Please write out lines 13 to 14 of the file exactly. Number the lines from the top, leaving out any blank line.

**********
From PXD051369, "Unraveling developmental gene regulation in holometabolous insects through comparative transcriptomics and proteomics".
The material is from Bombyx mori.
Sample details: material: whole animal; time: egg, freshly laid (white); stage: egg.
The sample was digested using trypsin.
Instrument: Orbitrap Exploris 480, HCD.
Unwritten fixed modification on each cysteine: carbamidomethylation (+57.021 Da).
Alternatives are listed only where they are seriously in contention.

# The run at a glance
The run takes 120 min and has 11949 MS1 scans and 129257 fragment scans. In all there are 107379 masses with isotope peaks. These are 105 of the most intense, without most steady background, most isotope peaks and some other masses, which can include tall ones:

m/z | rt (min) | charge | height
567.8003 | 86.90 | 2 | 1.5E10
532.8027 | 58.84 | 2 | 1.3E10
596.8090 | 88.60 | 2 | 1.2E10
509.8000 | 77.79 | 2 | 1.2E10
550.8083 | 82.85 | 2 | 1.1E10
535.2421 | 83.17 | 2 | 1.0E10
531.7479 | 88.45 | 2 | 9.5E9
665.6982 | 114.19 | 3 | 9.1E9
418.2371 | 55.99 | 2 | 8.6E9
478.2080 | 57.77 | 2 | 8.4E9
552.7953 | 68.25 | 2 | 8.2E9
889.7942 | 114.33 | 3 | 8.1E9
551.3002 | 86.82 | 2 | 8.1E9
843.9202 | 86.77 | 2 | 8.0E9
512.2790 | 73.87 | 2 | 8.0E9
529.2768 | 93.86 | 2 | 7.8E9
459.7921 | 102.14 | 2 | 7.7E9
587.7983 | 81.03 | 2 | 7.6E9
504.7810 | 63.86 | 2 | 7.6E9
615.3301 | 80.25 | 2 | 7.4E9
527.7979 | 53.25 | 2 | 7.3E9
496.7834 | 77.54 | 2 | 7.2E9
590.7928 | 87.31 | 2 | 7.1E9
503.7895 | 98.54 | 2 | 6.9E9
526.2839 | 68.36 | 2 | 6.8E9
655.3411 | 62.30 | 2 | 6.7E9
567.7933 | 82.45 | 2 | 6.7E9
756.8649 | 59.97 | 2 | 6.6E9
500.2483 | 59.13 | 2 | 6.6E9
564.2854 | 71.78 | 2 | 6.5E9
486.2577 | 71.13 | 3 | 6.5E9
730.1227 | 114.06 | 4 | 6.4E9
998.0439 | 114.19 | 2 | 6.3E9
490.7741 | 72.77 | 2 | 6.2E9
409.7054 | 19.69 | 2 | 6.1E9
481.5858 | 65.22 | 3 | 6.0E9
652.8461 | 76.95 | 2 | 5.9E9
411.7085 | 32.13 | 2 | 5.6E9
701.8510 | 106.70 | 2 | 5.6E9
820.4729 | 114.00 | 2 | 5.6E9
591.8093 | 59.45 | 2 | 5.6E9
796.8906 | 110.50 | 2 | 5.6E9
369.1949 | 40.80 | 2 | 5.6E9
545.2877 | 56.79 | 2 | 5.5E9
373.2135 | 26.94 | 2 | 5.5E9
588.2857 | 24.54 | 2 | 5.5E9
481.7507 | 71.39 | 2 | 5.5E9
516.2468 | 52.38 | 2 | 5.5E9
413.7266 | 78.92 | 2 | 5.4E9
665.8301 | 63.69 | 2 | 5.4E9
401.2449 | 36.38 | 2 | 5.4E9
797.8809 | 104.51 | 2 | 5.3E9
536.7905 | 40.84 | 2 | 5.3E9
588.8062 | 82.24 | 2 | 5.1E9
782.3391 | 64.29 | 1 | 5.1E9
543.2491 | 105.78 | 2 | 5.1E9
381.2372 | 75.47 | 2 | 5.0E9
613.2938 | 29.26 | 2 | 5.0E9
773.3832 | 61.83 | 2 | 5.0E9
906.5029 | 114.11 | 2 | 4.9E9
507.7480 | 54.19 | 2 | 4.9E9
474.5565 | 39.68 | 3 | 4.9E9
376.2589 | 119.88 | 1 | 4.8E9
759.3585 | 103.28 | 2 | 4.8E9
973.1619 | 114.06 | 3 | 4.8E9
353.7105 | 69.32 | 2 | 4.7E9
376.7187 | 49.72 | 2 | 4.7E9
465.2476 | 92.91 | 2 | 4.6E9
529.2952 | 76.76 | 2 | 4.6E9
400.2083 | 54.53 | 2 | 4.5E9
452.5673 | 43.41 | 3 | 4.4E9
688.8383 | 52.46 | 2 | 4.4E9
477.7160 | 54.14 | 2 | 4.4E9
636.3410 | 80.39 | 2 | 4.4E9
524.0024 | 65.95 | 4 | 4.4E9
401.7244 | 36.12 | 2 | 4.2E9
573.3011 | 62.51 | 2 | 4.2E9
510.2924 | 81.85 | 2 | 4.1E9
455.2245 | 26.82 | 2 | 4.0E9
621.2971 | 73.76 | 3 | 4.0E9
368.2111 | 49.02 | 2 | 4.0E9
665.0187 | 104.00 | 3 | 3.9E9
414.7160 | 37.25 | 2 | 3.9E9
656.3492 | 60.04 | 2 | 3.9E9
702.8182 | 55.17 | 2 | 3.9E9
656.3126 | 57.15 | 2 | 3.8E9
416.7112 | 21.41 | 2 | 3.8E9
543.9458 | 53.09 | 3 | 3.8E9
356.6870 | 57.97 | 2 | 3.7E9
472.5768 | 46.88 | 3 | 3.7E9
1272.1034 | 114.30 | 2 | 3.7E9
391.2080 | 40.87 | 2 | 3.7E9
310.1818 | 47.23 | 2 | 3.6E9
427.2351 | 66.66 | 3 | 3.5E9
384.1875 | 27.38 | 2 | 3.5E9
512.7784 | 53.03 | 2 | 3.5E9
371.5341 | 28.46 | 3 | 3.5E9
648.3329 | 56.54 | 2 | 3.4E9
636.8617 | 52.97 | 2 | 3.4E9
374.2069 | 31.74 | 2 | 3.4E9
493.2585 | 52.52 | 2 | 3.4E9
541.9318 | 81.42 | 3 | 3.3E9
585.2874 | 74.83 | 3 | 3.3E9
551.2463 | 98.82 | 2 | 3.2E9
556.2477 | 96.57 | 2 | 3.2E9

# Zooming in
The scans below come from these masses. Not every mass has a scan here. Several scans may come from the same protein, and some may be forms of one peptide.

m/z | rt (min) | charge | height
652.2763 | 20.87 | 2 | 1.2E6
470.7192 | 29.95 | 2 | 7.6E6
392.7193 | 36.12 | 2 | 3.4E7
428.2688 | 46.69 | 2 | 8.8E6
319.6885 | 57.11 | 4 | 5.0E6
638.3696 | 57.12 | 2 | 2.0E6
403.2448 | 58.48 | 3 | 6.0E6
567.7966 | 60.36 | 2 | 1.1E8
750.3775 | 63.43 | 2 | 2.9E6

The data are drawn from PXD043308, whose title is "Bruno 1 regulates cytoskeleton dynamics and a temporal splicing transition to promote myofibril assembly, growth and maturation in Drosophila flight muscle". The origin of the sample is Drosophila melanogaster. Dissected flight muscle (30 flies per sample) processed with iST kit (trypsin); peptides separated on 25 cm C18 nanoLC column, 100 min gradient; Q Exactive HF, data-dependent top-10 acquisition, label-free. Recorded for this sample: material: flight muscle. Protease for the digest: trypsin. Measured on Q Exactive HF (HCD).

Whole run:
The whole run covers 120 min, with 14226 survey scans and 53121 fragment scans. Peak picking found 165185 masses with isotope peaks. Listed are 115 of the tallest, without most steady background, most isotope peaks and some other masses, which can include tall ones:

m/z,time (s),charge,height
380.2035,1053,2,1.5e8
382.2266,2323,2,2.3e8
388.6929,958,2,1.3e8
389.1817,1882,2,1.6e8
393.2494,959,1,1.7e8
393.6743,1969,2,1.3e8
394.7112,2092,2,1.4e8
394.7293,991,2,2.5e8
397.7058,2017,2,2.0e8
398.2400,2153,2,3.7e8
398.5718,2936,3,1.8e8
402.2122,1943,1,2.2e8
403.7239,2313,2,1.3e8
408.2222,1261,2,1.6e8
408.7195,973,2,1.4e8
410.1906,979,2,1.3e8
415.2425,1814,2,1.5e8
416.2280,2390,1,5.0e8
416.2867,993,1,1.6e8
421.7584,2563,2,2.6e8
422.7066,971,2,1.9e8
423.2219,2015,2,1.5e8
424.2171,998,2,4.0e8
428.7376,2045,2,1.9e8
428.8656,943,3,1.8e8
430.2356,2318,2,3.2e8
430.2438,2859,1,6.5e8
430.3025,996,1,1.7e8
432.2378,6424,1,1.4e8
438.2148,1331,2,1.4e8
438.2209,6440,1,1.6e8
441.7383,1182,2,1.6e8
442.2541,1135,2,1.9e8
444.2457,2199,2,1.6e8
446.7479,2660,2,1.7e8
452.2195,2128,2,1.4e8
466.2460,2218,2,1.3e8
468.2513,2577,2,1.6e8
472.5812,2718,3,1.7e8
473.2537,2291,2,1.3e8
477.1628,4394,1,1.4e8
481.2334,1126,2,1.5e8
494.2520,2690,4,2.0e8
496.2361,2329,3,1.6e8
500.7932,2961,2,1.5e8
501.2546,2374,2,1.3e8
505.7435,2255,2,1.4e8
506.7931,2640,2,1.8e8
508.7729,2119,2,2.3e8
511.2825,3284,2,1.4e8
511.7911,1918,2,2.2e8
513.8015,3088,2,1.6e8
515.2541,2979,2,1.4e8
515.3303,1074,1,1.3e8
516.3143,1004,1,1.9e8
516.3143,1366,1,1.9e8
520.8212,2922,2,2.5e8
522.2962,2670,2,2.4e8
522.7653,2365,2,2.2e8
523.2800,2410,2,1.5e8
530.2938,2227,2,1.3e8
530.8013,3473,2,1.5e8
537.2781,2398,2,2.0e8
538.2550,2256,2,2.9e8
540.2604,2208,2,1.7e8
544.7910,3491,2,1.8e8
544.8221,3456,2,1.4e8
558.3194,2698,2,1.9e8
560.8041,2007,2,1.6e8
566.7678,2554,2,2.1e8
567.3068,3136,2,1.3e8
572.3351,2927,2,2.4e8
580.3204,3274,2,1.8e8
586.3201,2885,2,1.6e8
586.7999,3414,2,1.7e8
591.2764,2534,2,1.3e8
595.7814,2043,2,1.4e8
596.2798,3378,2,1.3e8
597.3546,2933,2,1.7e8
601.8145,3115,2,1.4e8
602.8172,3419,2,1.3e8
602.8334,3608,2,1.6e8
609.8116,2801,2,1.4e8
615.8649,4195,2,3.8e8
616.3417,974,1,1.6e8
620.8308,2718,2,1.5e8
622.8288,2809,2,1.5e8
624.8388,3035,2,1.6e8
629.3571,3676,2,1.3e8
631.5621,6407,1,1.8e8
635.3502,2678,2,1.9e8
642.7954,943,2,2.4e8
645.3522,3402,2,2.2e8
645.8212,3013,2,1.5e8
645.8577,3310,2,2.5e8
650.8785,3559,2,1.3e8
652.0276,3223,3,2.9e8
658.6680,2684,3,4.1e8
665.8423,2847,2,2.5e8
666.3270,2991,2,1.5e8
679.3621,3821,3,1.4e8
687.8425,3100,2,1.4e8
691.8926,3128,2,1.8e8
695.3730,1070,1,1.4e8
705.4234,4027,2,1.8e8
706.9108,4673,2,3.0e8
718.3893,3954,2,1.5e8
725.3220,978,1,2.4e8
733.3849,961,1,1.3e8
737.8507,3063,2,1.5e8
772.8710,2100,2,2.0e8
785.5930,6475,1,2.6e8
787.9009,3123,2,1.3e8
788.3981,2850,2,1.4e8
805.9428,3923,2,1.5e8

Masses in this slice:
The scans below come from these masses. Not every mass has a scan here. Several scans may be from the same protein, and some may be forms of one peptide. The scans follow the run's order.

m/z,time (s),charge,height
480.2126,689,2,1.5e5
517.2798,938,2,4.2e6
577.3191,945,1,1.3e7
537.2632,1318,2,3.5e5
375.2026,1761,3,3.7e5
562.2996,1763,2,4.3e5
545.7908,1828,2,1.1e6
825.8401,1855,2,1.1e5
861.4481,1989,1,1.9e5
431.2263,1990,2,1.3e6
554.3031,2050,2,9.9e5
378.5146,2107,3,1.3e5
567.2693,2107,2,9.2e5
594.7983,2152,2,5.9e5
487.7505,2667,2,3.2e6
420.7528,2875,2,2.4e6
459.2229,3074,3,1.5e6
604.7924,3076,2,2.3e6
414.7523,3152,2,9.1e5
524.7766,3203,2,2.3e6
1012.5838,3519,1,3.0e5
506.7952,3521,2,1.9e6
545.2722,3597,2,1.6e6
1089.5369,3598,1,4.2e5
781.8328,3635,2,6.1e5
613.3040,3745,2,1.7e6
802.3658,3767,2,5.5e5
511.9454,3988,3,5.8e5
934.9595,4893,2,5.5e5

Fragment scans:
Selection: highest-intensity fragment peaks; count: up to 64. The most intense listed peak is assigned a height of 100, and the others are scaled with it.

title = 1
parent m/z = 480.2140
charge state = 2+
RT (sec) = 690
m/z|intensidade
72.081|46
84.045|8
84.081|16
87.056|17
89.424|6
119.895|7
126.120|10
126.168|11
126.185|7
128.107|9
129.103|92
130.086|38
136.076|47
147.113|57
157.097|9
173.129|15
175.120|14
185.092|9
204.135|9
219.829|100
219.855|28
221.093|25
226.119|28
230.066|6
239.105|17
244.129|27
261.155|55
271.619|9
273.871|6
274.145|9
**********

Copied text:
596.8090 | 88.60 | 2 | 1.2E10
509.8000 | 77.79 | 2 | 1.2E10